"I'm not going," Vronsky answered gloomily.
"Well, I must, I promised to. Good-bye, then. If you do, come
to the stalls; you can take Kruzin's stall," added Yashvin as he
"No, I'm busy."
"A wife is a care, but it's worse when she's not a wife," thought
Yashvin, as he walked out of the hotel.
Vronsky, left alone, got up from his chair and began pacing up
and down the room.
"And what's today? The fourth night.... Yegor and his wife are
there, and my mother, most likely. Of course all Petersburg's
there. Now she's gone in, taken off her cloak and come into the
light. Tushkevitch, Yashvin, Princess Varvara," he pictured them
to himself.... "What about me? Either that I'm frightened or
have given up to Tushkevitch the right to protect her? From
every point of view--stupid, stupid!... And why is she putting
me in such a position?" he said with a gesture of despair.
With that gesture he knocked against the table, on which there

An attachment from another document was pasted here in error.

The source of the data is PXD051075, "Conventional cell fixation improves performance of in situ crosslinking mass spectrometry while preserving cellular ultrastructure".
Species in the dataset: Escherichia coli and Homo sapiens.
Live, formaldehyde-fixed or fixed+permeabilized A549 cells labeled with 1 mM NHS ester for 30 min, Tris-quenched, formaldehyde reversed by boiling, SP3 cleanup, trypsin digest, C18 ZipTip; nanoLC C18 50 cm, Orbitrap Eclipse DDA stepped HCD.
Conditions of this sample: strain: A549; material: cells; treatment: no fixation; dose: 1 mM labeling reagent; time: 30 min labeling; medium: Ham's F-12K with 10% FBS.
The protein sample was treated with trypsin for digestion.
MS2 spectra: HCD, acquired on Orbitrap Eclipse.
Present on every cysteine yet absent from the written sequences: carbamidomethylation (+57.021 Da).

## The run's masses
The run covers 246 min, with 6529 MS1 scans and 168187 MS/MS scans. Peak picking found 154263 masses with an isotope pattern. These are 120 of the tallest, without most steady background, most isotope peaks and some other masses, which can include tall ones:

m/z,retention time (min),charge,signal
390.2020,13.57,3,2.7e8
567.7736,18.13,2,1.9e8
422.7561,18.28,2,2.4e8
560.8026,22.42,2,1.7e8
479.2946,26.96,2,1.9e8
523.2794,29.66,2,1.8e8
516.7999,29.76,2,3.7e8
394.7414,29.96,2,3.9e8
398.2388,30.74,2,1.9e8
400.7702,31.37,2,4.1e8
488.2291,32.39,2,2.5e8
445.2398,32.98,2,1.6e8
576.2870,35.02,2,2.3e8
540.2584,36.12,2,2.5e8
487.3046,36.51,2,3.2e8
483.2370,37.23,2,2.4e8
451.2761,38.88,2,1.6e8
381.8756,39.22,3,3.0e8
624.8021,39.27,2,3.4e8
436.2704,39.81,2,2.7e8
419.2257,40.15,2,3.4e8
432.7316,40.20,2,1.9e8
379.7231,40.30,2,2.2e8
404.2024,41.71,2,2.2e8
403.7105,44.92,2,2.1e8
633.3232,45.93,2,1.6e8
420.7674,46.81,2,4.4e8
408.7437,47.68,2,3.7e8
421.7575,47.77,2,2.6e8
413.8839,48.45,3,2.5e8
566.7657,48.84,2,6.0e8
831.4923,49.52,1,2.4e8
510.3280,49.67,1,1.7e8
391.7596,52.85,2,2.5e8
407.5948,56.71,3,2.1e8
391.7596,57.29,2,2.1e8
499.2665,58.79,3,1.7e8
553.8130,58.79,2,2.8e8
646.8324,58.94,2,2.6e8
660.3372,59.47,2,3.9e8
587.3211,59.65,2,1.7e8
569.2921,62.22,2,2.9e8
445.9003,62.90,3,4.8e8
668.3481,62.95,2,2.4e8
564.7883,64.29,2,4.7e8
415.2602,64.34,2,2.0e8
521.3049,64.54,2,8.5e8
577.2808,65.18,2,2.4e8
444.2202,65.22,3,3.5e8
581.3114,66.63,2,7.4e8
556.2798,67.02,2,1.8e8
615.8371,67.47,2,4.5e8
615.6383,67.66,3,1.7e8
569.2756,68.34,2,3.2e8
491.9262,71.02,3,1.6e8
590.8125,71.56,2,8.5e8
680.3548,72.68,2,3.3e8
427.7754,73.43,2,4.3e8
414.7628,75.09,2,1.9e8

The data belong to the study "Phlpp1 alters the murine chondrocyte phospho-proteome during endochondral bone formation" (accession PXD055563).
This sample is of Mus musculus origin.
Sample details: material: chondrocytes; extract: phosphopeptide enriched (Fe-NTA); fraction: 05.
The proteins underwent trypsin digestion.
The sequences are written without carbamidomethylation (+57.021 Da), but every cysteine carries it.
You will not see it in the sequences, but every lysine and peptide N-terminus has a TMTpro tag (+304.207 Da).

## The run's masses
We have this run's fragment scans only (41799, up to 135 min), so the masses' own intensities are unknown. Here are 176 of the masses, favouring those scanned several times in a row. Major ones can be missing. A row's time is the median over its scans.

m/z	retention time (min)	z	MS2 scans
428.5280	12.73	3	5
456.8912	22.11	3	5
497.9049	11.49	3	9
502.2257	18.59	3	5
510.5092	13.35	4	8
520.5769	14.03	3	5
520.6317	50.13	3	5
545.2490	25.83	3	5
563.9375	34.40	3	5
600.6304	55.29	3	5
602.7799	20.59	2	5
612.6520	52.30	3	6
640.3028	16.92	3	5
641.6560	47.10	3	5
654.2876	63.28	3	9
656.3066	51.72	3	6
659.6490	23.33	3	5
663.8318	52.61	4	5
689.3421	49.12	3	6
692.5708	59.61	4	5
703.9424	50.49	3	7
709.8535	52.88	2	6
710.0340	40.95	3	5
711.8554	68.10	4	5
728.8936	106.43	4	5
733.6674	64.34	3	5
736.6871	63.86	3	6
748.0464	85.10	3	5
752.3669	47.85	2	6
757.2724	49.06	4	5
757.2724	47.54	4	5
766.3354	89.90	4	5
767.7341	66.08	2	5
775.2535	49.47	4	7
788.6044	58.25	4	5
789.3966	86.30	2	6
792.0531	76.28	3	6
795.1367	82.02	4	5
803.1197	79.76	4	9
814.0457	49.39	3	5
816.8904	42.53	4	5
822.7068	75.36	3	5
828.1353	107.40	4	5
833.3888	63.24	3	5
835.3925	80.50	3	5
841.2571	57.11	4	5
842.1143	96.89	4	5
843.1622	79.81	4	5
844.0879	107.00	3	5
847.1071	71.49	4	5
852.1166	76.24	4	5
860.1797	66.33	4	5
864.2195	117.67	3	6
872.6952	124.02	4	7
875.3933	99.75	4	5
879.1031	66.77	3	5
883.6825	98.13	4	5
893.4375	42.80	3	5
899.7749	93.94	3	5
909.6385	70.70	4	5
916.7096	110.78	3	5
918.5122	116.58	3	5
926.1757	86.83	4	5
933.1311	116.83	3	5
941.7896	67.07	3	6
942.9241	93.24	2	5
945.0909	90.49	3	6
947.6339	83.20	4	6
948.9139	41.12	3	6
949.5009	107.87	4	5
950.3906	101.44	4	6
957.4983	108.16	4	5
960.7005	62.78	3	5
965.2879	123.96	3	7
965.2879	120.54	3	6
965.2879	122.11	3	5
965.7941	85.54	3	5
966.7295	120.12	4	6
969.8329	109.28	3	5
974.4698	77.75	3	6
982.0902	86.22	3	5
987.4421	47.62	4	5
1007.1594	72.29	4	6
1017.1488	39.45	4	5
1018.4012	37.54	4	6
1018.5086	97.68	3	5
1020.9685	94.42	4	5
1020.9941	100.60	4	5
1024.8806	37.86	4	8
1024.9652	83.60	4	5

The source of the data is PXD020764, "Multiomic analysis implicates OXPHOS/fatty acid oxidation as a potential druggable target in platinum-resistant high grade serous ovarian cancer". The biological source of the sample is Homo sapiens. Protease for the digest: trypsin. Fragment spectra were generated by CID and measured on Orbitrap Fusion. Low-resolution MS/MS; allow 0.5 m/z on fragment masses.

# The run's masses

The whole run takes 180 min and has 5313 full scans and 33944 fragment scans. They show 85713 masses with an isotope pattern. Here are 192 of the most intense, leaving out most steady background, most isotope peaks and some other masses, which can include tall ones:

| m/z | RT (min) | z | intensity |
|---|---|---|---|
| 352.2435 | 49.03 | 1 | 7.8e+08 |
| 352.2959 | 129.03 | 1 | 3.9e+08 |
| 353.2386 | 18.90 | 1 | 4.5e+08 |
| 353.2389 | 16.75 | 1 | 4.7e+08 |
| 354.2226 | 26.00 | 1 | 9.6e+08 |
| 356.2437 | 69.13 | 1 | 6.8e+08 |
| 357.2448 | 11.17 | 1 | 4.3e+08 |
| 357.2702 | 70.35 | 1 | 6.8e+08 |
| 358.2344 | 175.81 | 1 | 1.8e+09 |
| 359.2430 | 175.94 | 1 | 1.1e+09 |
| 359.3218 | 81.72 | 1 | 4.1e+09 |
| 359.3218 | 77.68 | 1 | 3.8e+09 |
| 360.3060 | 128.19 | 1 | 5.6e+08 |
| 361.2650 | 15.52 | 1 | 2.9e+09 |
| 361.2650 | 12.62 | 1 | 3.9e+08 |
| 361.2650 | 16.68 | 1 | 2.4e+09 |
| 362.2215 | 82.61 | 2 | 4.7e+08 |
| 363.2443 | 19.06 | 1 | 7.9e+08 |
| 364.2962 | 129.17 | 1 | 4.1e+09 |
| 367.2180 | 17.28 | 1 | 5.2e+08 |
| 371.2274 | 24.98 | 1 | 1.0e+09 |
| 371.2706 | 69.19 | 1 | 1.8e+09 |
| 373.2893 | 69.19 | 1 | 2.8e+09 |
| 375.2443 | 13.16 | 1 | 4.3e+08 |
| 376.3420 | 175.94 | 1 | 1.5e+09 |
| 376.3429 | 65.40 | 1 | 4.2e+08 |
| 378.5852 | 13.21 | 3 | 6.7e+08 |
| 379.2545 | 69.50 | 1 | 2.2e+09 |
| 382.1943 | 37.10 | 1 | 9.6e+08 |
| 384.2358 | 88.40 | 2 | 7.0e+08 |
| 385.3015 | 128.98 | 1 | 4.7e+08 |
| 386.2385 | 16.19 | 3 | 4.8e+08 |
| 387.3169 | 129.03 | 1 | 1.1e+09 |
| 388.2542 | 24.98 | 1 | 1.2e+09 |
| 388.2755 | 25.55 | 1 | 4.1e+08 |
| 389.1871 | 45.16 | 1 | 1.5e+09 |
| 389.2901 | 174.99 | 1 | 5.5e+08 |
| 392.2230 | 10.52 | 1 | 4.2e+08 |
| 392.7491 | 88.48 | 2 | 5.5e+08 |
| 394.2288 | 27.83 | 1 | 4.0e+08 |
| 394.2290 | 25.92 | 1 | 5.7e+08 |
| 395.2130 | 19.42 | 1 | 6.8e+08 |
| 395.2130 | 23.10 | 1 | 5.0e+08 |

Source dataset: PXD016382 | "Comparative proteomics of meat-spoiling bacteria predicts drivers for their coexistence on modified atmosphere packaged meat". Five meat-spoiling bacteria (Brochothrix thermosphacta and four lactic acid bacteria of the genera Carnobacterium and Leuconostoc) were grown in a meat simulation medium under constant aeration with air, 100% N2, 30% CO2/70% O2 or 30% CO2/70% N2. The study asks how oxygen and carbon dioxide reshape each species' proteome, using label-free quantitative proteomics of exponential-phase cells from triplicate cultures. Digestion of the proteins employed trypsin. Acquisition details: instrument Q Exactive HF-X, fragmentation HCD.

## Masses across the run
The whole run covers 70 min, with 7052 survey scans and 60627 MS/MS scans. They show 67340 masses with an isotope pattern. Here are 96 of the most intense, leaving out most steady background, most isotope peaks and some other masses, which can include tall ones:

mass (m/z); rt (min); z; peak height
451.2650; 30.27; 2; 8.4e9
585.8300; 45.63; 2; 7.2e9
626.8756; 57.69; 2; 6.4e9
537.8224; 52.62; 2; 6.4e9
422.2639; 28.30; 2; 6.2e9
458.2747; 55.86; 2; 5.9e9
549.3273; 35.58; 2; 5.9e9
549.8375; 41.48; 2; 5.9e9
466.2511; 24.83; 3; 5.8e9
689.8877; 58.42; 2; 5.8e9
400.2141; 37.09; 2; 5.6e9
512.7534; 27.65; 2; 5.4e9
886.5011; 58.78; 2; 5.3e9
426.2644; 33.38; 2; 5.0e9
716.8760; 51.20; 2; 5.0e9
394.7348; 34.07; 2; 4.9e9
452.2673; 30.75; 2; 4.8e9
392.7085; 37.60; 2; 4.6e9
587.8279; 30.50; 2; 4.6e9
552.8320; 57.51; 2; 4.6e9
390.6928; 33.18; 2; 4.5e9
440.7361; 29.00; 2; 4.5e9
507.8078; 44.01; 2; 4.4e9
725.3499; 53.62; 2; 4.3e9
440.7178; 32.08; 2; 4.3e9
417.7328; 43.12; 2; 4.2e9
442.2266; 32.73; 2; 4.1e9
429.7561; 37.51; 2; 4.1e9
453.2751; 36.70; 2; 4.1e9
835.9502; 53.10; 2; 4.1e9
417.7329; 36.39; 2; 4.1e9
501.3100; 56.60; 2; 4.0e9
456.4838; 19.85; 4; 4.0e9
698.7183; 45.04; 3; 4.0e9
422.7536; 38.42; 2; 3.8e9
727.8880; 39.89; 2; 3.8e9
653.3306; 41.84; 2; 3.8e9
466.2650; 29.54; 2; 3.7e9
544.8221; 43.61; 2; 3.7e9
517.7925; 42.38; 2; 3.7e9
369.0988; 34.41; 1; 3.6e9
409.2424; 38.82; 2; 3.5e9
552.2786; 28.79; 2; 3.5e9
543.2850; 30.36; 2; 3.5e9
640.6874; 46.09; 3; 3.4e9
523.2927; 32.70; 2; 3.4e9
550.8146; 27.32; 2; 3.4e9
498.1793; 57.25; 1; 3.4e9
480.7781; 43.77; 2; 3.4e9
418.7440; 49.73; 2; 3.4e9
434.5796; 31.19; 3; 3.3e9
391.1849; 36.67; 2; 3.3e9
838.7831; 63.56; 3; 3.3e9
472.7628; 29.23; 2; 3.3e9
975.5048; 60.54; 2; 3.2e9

was standing the seltzer water and the decanter of brandy, and
almost upset it. He tried to catch it, let it slip, and angrily
kicked the table over and rang.
"If you care to be in my service," he said to the valet who came
in, "you had better remember your duties. This shouldn't be
here. You ought to have cleared away."
The valet, conscious of his own innocence, would have defended
himself, but glancing at his master, he saw from his face that
the only thing to do was to be silent, and hurriedly threading
his way in and out, dropped down on the carpet and began
gathering up the whole and broken glasses and bottles.
"That's not your duty; send the waiter to clear away, and get my
dress coat out."